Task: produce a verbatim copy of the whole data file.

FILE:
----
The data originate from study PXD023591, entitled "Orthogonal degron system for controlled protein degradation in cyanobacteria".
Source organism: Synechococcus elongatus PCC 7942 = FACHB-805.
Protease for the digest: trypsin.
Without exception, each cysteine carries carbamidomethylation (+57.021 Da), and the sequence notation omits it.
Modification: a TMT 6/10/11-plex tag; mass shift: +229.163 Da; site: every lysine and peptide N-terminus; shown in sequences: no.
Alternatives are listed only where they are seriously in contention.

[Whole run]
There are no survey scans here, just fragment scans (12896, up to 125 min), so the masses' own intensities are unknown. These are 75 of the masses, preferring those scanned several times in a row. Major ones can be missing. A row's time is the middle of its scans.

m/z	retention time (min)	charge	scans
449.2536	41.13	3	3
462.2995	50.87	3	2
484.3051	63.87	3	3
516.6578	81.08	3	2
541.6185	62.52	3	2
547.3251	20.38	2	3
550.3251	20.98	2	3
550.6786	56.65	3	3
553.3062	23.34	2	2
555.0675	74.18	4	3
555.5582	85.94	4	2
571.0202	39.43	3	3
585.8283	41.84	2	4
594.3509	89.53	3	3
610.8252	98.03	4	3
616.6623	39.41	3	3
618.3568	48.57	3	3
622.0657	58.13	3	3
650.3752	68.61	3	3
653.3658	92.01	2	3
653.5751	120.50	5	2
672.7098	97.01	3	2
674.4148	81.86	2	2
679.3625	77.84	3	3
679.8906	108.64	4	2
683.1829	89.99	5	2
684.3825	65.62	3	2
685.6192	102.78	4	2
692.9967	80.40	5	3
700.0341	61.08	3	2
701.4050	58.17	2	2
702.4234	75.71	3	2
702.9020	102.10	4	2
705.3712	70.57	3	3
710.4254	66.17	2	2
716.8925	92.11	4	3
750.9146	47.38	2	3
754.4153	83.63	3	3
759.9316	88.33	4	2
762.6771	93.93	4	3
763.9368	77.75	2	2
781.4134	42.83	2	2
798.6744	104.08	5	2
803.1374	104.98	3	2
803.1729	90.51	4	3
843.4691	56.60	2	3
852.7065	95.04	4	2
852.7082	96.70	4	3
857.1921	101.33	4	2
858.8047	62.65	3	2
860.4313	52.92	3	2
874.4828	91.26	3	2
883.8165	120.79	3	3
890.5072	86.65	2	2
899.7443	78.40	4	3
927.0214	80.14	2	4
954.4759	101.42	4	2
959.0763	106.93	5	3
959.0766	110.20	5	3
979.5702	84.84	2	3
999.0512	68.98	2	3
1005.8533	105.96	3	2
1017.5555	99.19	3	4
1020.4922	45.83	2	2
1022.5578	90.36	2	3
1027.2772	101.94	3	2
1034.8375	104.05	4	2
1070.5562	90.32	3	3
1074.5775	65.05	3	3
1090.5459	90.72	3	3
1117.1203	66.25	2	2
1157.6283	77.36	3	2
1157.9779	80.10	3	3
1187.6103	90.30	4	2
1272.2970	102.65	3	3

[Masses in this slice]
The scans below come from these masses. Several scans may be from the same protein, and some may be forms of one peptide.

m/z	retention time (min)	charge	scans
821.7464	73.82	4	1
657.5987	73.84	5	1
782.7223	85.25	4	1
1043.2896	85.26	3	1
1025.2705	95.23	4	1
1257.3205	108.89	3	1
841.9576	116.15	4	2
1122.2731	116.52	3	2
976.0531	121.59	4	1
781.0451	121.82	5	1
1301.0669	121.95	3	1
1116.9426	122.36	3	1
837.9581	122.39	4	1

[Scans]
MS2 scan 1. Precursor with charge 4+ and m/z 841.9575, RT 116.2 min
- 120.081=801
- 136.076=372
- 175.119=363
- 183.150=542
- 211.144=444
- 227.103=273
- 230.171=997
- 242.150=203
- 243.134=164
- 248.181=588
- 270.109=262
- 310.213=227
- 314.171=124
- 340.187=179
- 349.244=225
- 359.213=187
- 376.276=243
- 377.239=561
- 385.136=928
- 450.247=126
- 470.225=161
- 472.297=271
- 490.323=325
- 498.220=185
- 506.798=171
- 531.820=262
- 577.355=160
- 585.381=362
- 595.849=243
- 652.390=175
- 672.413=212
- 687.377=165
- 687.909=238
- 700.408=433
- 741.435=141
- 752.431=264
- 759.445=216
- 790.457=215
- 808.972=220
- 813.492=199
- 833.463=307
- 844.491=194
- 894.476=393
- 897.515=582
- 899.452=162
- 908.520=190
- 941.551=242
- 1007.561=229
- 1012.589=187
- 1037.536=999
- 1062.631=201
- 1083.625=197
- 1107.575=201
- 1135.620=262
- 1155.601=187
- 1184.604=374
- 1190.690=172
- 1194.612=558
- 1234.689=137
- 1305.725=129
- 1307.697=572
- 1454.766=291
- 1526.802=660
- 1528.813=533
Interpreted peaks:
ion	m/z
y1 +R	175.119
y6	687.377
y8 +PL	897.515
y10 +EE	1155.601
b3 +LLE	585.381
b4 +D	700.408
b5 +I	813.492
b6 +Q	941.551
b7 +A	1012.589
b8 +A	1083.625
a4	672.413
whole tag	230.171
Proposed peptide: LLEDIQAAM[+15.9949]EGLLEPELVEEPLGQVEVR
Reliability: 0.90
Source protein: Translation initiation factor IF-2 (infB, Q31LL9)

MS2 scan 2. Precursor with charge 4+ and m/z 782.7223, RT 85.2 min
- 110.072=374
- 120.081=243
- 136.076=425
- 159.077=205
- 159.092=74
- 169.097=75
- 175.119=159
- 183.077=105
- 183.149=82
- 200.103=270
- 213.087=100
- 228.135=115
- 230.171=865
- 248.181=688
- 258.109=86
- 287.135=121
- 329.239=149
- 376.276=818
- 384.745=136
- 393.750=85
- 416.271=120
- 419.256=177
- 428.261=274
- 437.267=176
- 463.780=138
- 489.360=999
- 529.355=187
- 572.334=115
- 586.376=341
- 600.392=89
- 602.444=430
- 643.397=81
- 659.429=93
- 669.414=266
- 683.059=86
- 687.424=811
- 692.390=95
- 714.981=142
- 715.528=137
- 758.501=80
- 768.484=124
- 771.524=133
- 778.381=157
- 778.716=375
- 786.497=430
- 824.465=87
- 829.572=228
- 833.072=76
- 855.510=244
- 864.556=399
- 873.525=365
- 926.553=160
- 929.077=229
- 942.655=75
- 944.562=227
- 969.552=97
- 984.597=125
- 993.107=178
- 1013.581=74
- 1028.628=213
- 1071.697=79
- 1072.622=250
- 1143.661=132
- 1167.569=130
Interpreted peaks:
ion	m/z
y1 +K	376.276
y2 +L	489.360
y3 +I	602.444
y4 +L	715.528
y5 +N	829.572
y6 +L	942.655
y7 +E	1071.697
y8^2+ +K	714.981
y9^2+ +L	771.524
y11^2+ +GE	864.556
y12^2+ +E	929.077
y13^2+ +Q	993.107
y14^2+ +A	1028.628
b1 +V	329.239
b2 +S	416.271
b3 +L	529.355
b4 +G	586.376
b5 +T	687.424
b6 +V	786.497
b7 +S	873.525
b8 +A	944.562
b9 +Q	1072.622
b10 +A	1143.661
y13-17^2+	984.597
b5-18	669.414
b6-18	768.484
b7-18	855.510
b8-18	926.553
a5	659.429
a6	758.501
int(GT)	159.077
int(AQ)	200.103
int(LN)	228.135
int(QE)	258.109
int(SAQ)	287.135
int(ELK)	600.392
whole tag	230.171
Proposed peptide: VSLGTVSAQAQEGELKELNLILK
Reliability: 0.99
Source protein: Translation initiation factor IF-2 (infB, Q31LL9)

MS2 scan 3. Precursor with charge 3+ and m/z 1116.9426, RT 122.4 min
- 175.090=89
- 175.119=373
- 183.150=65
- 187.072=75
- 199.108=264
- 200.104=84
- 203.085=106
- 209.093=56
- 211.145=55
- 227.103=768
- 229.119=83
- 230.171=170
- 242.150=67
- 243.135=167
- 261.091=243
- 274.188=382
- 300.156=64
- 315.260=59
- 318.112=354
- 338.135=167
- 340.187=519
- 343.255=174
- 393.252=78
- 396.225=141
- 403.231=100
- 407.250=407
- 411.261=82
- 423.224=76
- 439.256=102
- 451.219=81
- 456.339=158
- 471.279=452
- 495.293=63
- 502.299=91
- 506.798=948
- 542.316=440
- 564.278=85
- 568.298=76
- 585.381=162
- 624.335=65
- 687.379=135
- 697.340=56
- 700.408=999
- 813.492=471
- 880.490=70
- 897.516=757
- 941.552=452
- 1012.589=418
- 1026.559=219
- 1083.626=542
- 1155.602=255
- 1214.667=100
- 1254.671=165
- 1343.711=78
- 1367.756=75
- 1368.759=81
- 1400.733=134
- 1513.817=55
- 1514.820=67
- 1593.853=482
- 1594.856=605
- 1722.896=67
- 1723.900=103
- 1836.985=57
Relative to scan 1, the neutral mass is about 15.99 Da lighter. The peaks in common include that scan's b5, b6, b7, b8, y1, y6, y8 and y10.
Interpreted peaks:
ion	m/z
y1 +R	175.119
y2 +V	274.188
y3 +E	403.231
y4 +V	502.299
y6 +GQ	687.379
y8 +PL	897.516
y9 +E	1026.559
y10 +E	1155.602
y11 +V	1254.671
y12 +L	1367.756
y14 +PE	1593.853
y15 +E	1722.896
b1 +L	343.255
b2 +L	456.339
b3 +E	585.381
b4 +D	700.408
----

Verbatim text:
The data originate from study PXD023591, entitled "Orthogonal degron system for controlled protein degradation in cyanobacteria".
Source organism: Synechococcus elongatus PCC 7942 = FACHB-805.
Protease for the digest: trypsin.
Without exception, each cysteine carries carbamidomethylation (+57.021 Da), and the sequence notation omits it.
Modification: a TMT 6/10/11-plex tag; mass shift: +229.163 Da; site: every lysine and peptide N-terminus; shown in sequences: no.
Alternatives are listed only where they are seriously in contention.

[Whole run]
There are no survey scans here, just fragment scans (12896, up to 125 min), so the masses' own intensities are unknown. These are 75 of the masses, preferring those scanned several times in a row. Major ones can be missing. A row's time is the middle of its scans.

m/z	retention time (min)	charge	scans
449.2536	41.13	3	3
462.2995	50.87	3	2
484.3051	63.87	3	3
516.6578	81.08	3	2
541.6185	62.52	3	2
547.3251	20.38	2	3
550.3251	20.98	2	3
550.6786	56.65	3	3
553.3062	23.34	2	2
555.0675	74.18	4	3
555.5582	85.94	4	2
571.0202	39.43	3	3
585.8283	41.84	2	4
594.3509	89.53	3	3
610.8252	98.03	4	3
616.6623	39.41	3	3
618.3568	48.57	3	3
622.0657	58.13	3	3
650.3752	68.61	3	3
653.3658	92.01	2	3
653.5751	120.50	5	2
672.7098	97.01	3	2
674.4148	81.86	2	2
679.3625	77.84	3	3
679.8906	108.64	4	2
683.1829	89.99	5	2
684.3825	65.62	3	2
685.6192	102.78	4	2
692.9967	80.40	5	3
700.0341	61.08	3	2
701.4050	58.17	2	2
702.4234	75.71	3	2
702.9020	102.10	4	2
705.3712	70.57	3	3
710.4254	66.17	2	2
716.8925	92.11	4	3
750.9146	47.38	2	3
754.4153	83.63	3	3
759.9316	88.33	4	2
762.6771	93.93	4	3
763.9368	77.75	2	2
781.4134	42.83	2	2
798.6744	104.08	5	2
803.1374	104.98	3	2
803.1729	90.51	4	3
843.4691	56.60	2	3
852.7065	95.04	4	2
852.7082	96.70	4	3
857.1921	101.33	4	2
858.8047	62.65	3	2
860.4313	52.92	3	2
874.4828	91.26	3	2
883.8165	120.79	3	3
890.5072	86.65	2	2
899.7443	78.40	4	3
927.0214	80.14	2	4
954.4759	101.42	4	2
959.0763	106.93	5	3
959.0766	110.20	5	3
979.5702	84.84	2	3
999.0512	68.98	2	3
1005.8533	105.96	3	2
1017.5555	99.19	3	4
1020.4922	45.83	2	2
1022.5578	90.36	2	3
1027.2772	101.94	3	2
1034.8375	104.05	4	2
1070.5562	90.32	3	3
1074.5775	65.05	3	3
1090.5459	90.72	3	3
1117.1203	66.25	2	2
1157.6283	77.36	3	2
1157.9779	80.10	3	3
1187.6103	90.30	4	2
1272.2970	102.65	3	3

[Masses in this slice]
The scans below come from these masses. Several scans may be from the same protein, and some may be forms of one peptide.

m/z	retention time (min)	charge	scans
821.7464	73.82	4	1
657.5987	73.84	5	1
782.7223	85.25	4	1
1043.2896	85.26	3	1
1025.2705	95.23	4	1
1257.3205	108.89	3	1
841.9576	116.15	4	2
1122.2731	116.52	3	2
976.0531	121.59	4	1
781.0451	121.82	5	1
1301.0669	121.95	3	1
1116.9426	122.36	3	1
837.9581	122.39	4	1

[Scans]
MS2 scan 1. Precursor with charge 4+ and m/z 841.9575, RT 116.2 min
- 120.081=801
- 136.076=372
- 175.119=363
- 183.150=542
- 211.144=444
- 227.103=273
- 230.171=997
- 242.150=203
- 243.134=164
- 248.181=588
- 270.109=262
- 310.213=227
- 314.171=124
- 340.187=179
- 349.244=225
- 359.213=187
- 376.276=243
- 377.239=561
- 385.136=928
- 450.247=126
- 470.225=161
- 472.297=271
- 490.323=325
- 498.220=185
- 506.798=171
- 531.820=262
- 577.355=160
- 585.381=362
- 595.849=243
- 652.390=175
- 672.413=212
- 687.377=165
- 687.909=238
- 700.408=433
- 741.435=141
- 752.431=264
- 759.445=216
- 790.457=215
- 808.972=220
- 813.492=199
- 833.463=307
- 844.491=194
- 894.476=393
- 897.515=582
- 899.452=162
- 908.520=190
- 941.551=242
- 1007.561=229
- 1012.589=187
- 1037.536=999
- 1062.631=201
- 1083.625=197
- 1107.575=201
- 1135.620=262
- 1155.601=187
- 1184.604=374
- 1190.690=172
- 1194.612=558
- 1234.689=137
- 1305.725=129
- 1307.697=572
- 1454.766=291
- 1526.802=660
- 1528.813=533
Interpreted peaks:
ion	m/z
y1 +R	175.119
y6	687.377
y8 +PL	897.515
y10 +EE	1155.601
b3 +LLE	585.381
b4 +D	700.408
b5 +I	813.492
b6 +Q	941.551
b7 +A	1012.589
b8 +A	1083.625
a4	672.413
whole tag	230.171
Proposed peptide: LLEDIQAAM[+15.9949]EGLLEPELVEEPLGQVEVR
Reliability: 0.90
Source protein: Translation initiation factor IF-2 (infB, Q31LL9)

MS2 scan 2. Precursor with charge 4+ and m/z 782.7223, RT 85.2 min
- 110.072=374
- 120.081=243
- 136.076=425
- 159.077=205
- 159.092=74
- 169.097=75
- 175.119=159
- 183.077=105
- 183.149=82
- 200.103=270
- 213.087=100
- 228.135=115
- 230.171=865
- 248.181=688
- 258.109=86
- 287.135=121
- 329.239=149
- 376.276=818
- 384.745=136
- 393.750=85
- 416.271=120
- 419.256=177
- 428.261=274
- 437.267=176
- 463.780=138
- 489.360=999
- 529.355=187
- 572.334=115
- 586.376=341
- 600.392=89
- 602.444=430
- 643.397=81
- 659.429=93
- 669.414=266
- 683.059=86
- 687.424=811
- 692.390=95
- 714.981=142
- 715.528=137
- 758.501=80
- 768.484=124
- 771.524=133
- 778.381=157
- 778.716=375
- 786.497=430
- 824.465=87
- 829.572=228
- 833.072=76
- 855.510=244
- 864.556=399
- 873.525=365
- 926.553=160
- 929.077=229
- 942.655=75
- 944.562=227
- 969.552=97
- 984.597=125
- 993.107=178
- 1013.581=74
- 1028.628=213
- 1071.697=79
- 1072.622=250
- 1143.661=132
- 1167.569=130
Interpreted peaks:
ion	m/z
y1 +K	376.276
y2 +L	489.360
y3 +I	602.444
y4 +L	715.528
y5 +N	829.572
y6 +L	942.655
y7 +E	1071.697
y8^2+ +K	714.981
y9^2+ +L	771.524
y11^2+ +GE	864.556
y12^2+ +E	929.077
y13^2+ +Q	993.107
y14^2+ +A	1028.628
b1 +V	329.239
b2 +S	416.271
b3 +L	529.355
b4 +G	586.376
b5 +T	687.424
b6 +V	786.497
b7 +S	873.525
b8 +A	944.562
b9 +Q	1072.622
b10 +A	1143.661
y13-17^2+	984.597
b5-18	669.414
b6-18	768.484
b7-18	855.510
b8-18	926.553
a5	659.429
a6	758.501
int(GT)	159.077
int(AQ)	200.103
int(LN)	228.135
int(QE)	258.109
int(SAQ)	287.135
int(ELK)	600.392
whole tag	230.171
Proposed peptide: VSLGTVSAQAQEGELKELNLILK
Reliability: 0.99
Source protein: Translation initiation factor IF-2 (infB, Q31LL9)

MS2 scan 3. Precursor with charge 3+ and m/z 1116.9426, RT 122.4 min
- 175.090=89
- 175.119=373
- 183.150=65
- 187.072=75
- 199.108=264
- 200.104=84
- 203.085=106
- 209.093=56
- 211.145=55
- 227.103=768
- 229.119=83
- 230.171=170
- 242.150=67
- 243.135=167
- 261.091=243
- 274.188=382
- 300.156=64
- 315.260=59
- 318.112=354
- 338.135=167
- 340.187=519
- 343.255=174
- 393.252=78
- 396.225=141
- 403.231=100
- 407.250=407
- 411.261=82
- 423.224=76
- 439.256=102
- 451.219=81
- 456.339=158
- 471.279=452
- 495.293=63
- 502.299=91
- 506.798=948
- 542.316=440
- 564.278=85
- 568.298=76
- 585.381=162
- 624.335=65
- 687.379=135
- 697.340=56
- 700.408=999
- 813.492=471
- 880.490=70
- 897.516=757
- 941.552=452
- 1012.589=418
- 1026.559=219
- 1083.626=542
- 1155.602=255
- 1214.667=100
- 1254.671=165
- 1343.711=78
- 1367.756=75
- 1368.759=81
- 1400.733=134
- 1513.817=55
- 1514.820=67
- 1593.853=482
- 1594.856=605
- 1722.896=67
- 1723.900=103
- 1836.985=57
Relative to scan 1, the neutral mass is about 15.99 Da lighter. The peaks in common include that scan's b5, b6, b7, b8, y1, y6, y8 and y10.
Interpreted peaks:
ion	m/z
y1 +R	175.119
y2 +V	274.188
y3 +E	403.231
y4 +V	502.299
y6 +GQ	687.379
y8 +PL	897.516
y9 +E	1026.559
y10 +E	1155.602
y11 +V	1254.671
y12 +L	1367.756
y14 +PE	1593.853
y15 +E	1722.896
b1 +L	343.255
b2 +L	456.339
b3 +E	585.381
b4 +D	700.408